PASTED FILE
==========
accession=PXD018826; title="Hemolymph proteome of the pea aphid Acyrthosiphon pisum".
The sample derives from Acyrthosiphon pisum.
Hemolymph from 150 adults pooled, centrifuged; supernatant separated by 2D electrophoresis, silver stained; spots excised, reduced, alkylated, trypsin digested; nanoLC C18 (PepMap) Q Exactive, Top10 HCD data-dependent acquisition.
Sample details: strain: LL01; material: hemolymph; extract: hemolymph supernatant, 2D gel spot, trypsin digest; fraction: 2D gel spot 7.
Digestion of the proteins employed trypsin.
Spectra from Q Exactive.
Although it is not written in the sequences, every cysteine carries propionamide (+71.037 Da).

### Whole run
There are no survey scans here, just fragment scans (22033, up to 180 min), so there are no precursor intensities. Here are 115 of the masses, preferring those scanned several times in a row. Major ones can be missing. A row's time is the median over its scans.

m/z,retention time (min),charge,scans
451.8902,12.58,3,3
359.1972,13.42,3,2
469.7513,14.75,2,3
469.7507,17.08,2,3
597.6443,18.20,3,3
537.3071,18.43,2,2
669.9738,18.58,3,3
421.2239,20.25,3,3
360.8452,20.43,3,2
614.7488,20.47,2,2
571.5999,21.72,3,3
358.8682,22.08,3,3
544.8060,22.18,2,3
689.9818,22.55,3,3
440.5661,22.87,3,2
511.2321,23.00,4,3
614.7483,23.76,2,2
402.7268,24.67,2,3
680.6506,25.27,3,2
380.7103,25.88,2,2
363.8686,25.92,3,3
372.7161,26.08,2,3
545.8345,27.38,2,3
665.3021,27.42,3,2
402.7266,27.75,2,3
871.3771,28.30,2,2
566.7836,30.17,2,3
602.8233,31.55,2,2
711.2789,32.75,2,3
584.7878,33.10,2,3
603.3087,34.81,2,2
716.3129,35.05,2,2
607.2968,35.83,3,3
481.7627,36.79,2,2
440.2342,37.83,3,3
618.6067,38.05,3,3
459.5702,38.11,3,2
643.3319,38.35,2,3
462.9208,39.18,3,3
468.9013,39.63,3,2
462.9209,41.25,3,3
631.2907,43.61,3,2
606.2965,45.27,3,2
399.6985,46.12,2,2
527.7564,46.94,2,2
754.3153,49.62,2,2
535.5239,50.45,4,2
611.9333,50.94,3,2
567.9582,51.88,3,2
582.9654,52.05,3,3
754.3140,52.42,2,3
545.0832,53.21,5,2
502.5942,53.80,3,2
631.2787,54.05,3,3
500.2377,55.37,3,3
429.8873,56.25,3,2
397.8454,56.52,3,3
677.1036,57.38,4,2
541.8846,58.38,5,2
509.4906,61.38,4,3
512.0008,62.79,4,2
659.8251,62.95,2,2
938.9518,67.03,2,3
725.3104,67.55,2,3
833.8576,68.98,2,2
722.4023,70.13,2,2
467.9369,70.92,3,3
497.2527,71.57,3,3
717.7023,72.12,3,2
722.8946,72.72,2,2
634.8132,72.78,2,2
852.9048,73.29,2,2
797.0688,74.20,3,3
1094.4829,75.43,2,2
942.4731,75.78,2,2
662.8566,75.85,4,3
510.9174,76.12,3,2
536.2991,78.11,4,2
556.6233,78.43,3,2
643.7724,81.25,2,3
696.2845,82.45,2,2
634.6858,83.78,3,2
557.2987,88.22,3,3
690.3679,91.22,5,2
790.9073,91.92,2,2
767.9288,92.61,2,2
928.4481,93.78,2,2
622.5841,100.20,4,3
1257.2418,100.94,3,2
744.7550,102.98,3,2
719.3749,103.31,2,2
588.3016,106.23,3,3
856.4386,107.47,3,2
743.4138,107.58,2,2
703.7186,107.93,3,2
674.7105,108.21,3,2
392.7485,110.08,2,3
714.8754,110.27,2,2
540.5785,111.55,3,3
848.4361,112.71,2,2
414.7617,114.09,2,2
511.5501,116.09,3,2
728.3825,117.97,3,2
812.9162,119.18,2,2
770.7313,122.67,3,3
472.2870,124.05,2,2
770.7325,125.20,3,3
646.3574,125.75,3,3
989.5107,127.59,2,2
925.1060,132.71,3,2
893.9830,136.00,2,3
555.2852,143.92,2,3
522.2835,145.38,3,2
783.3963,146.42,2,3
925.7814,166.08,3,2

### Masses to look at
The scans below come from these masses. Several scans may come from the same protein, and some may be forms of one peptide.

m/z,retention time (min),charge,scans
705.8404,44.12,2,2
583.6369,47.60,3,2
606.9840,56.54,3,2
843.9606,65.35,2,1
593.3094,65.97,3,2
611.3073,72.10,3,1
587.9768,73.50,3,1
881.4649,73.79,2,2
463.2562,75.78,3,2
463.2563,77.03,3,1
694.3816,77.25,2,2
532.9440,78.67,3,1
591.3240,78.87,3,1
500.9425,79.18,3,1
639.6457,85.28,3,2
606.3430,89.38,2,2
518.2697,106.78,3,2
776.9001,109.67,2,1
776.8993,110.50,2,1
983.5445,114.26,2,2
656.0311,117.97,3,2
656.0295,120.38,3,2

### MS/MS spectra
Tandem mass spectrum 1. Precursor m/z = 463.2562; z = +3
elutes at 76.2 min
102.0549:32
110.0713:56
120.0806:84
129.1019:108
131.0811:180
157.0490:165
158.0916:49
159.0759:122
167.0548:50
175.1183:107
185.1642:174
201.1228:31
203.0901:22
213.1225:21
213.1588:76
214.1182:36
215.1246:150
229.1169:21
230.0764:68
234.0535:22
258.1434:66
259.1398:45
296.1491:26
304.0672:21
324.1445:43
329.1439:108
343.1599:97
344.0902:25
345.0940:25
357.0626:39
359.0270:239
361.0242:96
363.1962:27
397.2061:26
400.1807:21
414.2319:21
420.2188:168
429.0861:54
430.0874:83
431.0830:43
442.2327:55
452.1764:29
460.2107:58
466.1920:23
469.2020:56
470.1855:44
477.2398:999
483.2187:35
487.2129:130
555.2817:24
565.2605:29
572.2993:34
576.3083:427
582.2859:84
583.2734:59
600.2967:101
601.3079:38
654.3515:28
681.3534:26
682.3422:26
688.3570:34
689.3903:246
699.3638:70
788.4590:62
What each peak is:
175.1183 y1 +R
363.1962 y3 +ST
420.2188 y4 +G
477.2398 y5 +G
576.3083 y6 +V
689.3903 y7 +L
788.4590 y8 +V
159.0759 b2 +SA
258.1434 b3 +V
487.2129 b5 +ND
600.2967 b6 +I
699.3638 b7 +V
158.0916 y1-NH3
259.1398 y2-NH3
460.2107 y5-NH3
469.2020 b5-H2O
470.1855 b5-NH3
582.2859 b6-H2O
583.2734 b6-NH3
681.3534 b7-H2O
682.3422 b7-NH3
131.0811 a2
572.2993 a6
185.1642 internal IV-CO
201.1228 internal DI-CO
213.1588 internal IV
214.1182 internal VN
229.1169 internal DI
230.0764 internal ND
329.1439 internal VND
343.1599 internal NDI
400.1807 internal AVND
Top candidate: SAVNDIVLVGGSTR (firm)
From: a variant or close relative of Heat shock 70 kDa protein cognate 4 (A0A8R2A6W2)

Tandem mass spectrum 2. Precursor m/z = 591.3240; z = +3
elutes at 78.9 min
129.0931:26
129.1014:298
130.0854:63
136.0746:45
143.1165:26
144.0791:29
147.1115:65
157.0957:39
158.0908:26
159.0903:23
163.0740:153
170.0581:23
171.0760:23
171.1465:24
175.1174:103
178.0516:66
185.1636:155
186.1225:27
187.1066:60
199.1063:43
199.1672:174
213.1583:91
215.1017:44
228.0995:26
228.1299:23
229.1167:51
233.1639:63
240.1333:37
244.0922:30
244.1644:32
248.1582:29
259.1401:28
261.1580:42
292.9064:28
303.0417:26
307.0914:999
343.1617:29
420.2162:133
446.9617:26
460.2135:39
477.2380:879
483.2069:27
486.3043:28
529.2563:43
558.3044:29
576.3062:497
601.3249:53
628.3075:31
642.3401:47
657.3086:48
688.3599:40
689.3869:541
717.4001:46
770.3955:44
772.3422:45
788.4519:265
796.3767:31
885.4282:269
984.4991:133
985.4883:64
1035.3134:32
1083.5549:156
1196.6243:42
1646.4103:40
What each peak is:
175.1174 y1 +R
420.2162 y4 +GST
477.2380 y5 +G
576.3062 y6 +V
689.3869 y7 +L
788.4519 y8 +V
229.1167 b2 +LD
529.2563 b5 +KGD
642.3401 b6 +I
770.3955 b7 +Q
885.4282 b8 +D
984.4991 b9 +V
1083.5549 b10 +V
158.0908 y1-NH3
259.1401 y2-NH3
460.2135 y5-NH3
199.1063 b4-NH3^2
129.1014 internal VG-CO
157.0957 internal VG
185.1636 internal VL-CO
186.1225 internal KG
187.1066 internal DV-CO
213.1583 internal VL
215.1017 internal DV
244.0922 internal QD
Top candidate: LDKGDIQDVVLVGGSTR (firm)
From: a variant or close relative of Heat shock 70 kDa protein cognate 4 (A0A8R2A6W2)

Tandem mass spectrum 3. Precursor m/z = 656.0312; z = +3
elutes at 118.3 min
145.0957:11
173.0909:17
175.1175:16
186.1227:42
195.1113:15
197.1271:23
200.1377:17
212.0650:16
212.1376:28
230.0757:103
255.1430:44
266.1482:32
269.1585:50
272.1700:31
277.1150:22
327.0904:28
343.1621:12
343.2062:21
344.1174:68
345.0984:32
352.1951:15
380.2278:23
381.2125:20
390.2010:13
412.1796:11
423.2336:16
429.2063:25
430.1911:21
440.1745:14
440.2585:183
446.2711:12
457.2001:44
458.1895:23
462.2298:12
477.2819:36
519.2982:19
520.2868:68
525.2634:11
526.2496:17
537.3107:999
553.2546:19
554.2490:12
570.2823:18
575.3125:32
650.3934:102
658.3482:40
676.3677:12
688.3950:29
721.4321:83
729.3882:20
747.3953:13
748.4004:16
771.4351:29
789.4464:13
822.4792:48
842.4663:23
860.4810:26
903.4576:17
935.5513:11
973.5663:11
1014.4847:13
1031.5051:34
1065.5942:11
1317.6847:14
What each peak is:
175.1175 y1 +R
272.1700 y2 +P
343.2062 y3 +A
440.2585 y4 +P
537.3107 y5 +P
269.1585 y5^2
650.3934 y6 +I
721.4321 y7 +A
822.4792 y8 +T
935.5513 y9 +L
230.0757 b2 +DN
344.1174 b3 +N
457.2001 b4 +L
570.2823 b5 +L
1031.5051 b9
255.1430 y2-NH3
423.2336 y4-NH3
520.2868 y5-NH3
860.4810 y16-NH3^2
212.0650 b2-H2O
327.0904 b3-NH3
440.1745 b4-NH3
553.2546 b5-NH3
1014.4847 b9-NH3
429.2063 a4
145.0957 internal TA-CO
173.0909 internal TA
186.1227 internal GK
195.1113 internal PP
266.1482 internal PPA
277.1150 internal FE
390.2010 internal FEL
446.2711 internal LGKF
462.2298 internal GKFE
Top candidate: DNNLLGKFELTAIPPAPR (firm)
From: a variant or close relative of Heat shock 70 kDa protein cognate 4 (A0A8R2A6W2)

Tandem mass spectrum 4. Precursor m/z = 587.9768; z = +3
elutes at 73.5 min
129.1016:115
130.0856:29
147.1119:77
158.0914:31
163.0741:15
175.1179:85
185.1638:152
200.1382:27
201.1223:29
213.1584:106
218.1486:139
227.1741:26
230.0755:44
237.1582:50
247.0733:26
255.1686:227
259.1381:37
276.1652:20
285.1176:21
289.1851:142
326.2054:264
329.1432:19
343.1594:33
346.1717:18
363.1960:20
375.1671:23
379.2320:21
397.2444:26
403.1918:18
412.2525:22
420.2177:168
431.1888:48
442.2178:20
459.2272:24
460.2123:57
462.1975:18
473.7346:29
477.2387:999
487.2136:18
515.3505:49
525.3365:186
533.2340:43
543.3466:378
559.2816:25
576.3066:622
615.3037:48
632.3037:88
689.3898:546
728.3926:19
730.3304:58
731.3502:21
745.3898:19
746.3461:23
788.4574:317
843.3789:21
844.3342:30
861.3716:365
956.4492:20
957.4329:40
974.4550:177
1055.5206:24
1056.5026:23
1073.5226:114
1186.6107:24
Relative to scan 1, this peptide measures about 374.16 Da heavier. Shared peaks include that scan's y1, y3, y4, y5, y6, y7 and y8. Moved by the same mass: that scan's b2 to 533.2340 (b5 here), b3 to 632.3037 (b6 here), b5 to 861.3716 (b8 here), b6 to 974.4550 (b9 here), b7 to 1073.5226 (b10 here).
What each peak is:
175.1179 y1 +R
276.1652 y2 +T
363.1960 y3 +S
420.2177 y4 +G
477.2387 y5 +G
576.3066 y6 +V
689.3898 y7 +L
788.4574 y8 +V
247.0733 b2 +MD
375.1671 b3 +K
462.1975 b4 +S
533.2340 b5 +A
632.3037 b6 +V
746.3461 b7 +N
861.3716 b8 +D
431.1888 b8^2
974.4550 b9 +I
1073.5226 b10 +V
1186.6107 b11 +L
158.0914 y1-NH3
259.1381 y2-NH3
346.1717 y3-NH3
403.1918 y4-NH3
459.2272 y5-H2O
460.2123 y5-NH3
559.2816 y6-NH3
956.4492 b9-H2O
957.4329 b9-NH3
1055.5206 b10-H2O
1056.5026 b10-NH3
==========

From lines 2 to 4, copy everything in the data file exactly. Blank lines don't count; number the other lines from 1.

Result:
The sample derives from Acyrthosiphon pisum.
Hemolymph from 150 adults pooled, centrifuged; supernatant separated by 2D electrophoresis, silver stained; spots excised, reduced, alkylated, trypsin digested; nanoLC C18 (PepMap) Q Exactive, Top10 HCD data-dependent acquisition.
Sample details: strain: LL01; material: hemolymph; extract: hemolymph supernatant, 2D gel spot, trypsin digest; fraction: 2D gel spot 7.